Contraception & Economics
Despite the fact that we live in 2012 access to birth control has become a major topic of discussion for this election cycle. The Huffington Post has an interesting article addressing the importance of birth control to moms (and not just wanton teenage girls, as some would lead you to believe). Below are a few highlights I thought of worth to note:
"In the U.S. today, studies show that 99% of women and 98% of Catholic women have used birth control at some point in their lives. And the average U.S. family has fewer than two children."
"And, here's the elephant in the living room: Becoming a mother is a big deal. A really big deal. Mothers, more than other women, face significant economic barriers and still struggle for social, economic, and political equality."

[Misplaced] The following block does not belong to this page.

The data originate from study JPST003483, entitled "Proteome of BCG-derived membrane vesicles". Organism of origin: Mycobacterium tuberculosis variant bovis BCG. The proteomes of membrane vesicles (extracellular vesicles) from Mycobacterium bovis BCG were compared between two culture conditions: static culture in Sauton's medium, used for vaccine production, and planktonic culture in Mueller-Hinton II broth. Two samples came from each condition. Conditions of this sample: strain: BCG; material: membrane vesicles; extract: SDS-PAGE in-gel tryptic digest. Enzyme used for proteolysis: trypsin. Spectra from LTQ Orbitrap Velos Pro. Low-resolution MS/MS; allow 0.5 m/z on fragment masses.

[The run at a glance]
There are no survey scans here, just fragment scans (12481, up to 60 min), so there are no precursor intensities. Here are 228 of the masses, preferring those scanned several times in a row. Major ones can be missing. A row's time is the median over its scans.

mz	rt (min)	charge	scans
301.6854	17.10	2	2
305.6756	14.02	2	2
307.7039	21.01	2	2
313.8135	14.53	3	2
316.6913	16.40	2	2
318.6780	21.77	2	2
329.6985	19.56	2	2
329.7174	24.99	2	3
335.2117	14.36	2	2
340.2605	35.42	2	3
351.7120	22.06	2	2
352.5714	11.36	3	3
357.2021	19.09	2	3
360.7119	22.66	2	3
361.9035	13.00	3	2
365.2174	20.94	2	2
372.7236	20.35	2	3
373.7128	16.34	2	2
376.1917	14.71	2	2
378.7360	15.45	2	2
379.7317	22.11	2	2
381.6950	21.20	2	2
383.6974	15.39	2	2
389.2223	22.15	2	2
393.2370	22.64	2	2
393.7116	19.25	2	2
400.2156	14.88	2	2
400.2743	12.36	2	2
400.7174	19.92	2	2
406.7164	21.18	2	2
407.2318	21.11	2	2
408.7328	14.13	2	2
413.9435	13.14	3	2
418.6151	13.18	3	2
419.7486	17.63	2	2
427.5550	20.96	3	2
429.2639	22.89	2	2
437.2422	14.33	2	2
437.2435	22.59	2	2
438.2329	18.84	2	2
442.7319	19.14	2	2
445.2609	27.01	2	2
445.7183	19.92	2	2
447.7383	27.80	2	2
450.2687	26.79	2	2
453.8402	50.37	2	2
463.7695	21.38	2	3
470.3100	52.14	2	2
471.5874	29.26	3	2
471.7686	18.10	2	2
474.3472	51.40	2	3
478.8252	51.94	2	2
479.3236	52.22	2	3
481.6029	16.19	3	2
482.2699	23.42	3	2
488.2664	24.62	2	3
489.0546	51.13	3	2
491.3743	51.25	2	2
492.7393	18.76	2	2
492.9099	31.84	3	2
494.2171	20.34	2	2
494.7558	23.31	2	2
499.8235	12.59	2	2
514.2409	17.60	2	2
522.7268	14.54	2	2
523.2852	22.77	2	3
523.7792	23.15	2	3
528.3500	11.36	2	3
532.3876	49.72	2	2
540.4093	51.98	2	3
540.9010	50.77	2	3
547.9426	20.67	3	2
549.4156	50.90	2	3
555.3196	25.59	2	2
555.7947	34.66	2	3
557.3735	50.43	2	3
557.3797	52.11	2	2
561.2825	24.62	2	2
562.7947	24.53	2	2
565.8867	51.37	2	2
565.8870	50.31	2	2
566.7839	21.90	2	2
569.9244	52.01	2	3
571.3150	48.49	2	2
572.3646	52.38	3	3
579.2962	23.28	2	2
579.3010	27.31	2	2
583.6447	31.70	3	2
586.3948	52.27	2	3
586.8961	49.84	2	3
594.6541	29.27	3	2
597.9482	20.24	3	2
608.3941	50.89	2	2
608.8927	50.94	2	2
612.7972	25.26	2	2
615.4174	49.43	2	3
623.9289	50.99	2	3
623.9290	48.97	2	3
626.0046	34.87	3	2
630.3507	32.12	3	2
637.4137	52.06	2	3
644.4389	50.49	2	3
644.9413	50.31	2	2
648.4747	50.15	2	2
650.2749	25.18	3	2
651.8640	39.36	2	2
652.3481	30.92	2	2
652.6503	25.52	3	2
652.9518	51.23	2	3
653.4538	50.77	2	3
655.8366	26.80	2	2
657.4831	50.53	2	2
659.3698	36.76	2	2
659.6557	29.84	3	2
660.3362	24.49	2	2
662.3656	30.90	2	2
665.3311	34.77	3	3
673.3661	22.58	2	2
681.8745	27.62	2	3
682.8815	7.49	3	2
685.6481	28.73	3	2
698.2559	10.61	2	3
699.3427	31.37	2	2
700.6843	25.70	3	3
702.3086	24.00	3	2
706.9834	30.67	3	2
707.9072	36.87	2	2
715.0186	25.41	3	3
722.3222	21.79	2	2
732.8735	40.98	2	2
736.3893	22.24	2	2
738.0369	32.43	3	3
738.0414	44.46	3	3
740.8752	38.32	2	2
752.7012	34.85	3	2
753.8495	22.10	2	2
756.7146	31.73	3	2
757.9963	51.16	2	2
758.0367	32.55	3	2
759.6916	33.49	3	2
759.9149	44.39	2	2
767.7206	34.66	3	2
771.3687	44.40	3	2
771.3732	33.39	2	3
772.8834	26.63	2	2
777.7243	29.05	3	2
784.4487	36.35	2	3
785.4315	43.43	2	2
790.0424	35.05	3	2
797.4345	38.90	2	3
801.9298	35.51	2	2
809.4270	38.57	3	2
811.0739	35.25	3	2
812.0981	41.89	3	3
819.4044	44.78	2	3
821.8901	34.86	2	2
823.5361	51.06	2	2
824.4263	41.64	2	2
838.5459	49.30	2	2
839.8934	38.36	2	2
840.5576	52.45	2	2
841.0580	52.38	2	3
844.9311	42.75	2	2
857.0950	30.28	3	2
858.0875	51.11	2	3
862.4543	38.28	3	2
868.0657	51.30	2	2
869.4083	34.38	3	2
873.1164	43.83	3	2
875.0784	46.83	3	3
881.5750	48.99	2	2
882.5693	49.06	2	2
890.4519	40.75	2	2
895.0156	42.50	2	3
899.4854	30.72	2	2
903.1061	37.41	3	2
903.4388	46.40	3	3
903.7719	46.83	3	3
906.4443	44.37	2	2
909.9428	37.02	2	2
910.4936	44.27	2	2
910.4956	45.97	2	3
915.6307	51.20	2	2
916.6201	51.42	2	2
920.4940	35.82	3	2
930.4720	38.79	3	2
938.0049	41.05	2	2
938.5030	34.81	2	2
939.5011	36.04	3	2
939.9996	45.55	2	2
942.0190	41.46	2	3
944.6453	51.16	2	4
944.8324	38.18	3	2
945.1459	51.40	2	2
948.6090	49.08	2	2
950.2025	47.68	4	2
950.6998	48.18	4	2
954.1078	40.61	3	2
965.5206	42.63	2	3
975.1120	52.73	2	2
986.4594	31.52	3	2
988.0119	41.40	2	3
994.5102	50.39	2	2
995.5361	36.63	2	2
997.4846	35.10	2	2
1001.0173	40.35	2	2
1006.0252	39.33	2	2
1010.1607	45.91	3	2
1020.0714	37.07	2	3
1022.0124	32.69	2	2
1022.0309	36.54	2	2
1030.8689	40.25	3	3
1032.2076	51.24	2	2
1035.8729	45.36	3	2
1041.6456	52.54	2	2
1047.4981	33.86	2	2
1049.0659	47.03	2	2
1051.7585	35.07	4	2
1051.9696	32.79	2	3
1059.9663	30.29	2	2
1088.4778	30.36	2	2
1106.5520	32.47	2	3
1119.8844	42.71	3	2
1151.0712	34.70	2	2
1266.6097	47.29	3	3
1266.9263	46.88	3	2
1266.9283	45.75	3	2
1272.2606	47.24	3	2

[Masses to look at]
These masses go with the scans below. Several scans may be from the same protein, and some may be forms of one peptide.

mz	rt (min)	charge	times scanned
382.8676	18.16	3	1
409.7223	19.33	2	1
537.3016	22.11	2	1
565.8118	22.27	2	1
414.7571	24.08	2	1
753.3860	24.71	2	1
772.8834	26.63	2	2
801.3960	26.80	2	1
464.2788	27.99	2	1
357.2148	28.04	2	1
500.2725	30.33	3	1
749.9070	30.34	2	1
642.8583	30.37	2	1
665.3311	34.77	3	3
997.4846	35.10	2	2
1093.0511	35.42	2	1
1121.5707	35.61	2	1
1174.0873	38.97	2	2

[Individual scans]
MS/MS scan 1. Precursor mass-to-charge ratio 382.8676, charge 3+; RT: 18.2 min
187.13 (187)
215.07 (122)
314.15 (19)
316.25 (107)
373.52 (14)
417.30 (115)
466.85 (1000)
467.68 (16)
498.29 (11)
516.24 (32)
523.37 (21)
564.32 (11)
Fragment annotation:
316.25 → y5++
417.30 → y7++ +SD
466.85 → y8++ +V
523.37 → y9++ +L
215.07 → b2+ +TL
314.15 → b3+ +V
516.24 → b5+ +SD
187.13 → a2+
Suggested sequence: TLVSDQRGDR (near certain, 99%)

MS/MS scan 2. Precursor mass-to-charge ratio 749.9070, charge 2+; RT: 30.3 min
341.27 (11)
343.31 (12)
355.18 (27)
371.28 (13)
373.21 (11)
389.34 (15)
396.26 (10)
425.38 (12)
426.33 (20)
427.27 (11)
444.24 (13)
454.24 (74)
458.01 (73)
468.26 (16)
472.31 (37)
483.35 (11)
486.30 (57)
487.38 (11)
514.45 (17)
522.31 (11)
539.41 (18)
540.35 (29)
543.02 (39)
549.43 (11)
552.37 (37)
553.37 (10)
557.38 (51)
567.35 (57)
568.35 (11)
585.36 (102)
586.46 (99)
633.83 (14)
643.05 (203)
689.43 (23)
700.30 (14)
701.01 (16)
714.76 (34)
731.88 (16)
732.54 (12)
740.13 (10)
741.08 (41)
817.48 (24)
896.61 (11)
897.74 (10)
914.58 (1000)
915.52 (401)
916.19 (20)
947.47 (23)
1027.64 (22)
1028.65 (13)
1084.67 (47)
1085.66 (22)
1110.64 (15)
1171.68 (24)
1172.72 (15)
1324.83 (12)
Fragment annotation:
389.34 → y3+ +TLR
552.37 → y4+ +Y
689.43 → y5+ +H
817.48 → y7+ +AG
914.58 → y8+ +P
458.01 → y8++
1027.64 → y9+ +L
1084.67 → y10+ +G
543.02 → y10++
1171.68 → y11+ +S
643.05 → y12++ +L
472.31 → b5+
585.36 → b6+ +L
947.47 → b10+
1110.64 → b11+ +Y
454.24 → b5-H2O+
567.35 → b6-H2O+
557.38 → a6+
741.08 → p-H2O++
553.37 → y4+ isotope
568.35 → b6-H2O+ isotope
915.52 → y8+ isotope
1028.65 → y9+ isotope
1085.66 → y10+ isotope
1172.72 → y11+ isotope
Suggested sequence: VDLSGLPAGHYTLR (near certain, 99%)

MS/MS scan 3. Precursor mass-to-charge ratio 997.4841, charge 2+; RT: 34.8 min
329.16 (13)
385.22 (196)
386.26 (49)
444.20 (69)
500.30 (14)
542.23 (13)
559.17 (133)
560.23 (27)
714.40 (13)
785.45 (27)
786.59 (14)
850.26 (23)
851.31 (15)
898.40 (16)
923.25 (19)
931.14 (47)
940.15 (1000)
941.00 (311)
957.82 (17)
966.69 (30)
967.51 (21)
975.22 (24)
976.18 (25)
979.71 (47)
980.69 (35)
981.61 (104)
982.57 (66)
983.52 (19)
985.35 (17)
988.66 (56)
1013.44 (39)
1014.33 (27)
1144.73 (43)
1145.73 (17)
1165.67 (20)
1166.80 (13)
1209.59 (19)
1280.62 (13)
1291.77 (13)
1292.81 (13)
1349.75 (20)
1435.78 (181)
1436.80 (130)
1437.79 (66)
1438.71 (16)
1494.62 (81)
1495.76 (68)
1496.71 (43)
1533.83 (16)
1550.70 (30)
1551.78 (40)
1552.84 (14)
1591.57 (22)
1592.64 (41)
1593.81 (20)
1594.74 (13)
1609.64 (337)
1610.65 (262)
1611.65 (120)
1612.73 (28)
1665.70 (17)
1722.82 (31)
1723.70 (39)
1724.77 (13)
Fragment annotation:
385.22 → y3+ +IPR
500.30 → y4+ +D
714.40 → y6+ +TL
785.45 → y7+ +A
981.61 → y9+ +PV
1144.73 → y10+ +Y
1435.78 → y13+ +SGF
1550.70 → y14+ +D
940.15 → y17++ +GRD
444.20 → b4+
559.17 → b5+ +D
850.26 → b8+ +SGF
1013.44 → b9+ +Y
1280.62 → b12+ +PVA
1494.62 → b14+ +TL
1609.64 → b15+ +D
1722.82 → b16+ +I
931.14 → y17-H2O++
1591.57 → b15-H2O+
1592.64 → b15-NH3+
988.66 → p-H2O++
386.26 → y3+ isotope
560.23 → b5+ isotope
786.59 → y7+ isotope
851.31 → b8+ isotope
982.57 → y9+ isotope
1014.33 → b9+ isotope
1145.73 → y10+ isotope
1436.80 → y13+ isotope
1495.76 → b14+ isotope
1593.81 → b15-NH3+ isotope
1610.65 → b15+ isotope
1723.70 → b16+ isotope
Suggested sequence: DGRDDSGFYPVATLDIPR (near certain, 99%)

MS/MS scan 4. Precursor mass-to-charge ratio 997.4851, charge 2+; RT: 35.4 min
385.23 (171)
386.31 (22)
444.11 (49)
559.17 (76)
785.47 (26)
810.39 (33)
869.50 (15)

"Big wage hits come with modern motherhood: Women without children make 90 cents to a man's dollar, mothers make 73 cents to a man's dollar, single mothers make about 60 cents, and women of color make even less."
"Giving parents control over planning their families allows them, in turn, to give their children the best futures possible."
Read the full article. It provides a very interesting look at the current panels addressing the contraception debate, the history of contraception in America, and the economic considerations for women and families with children.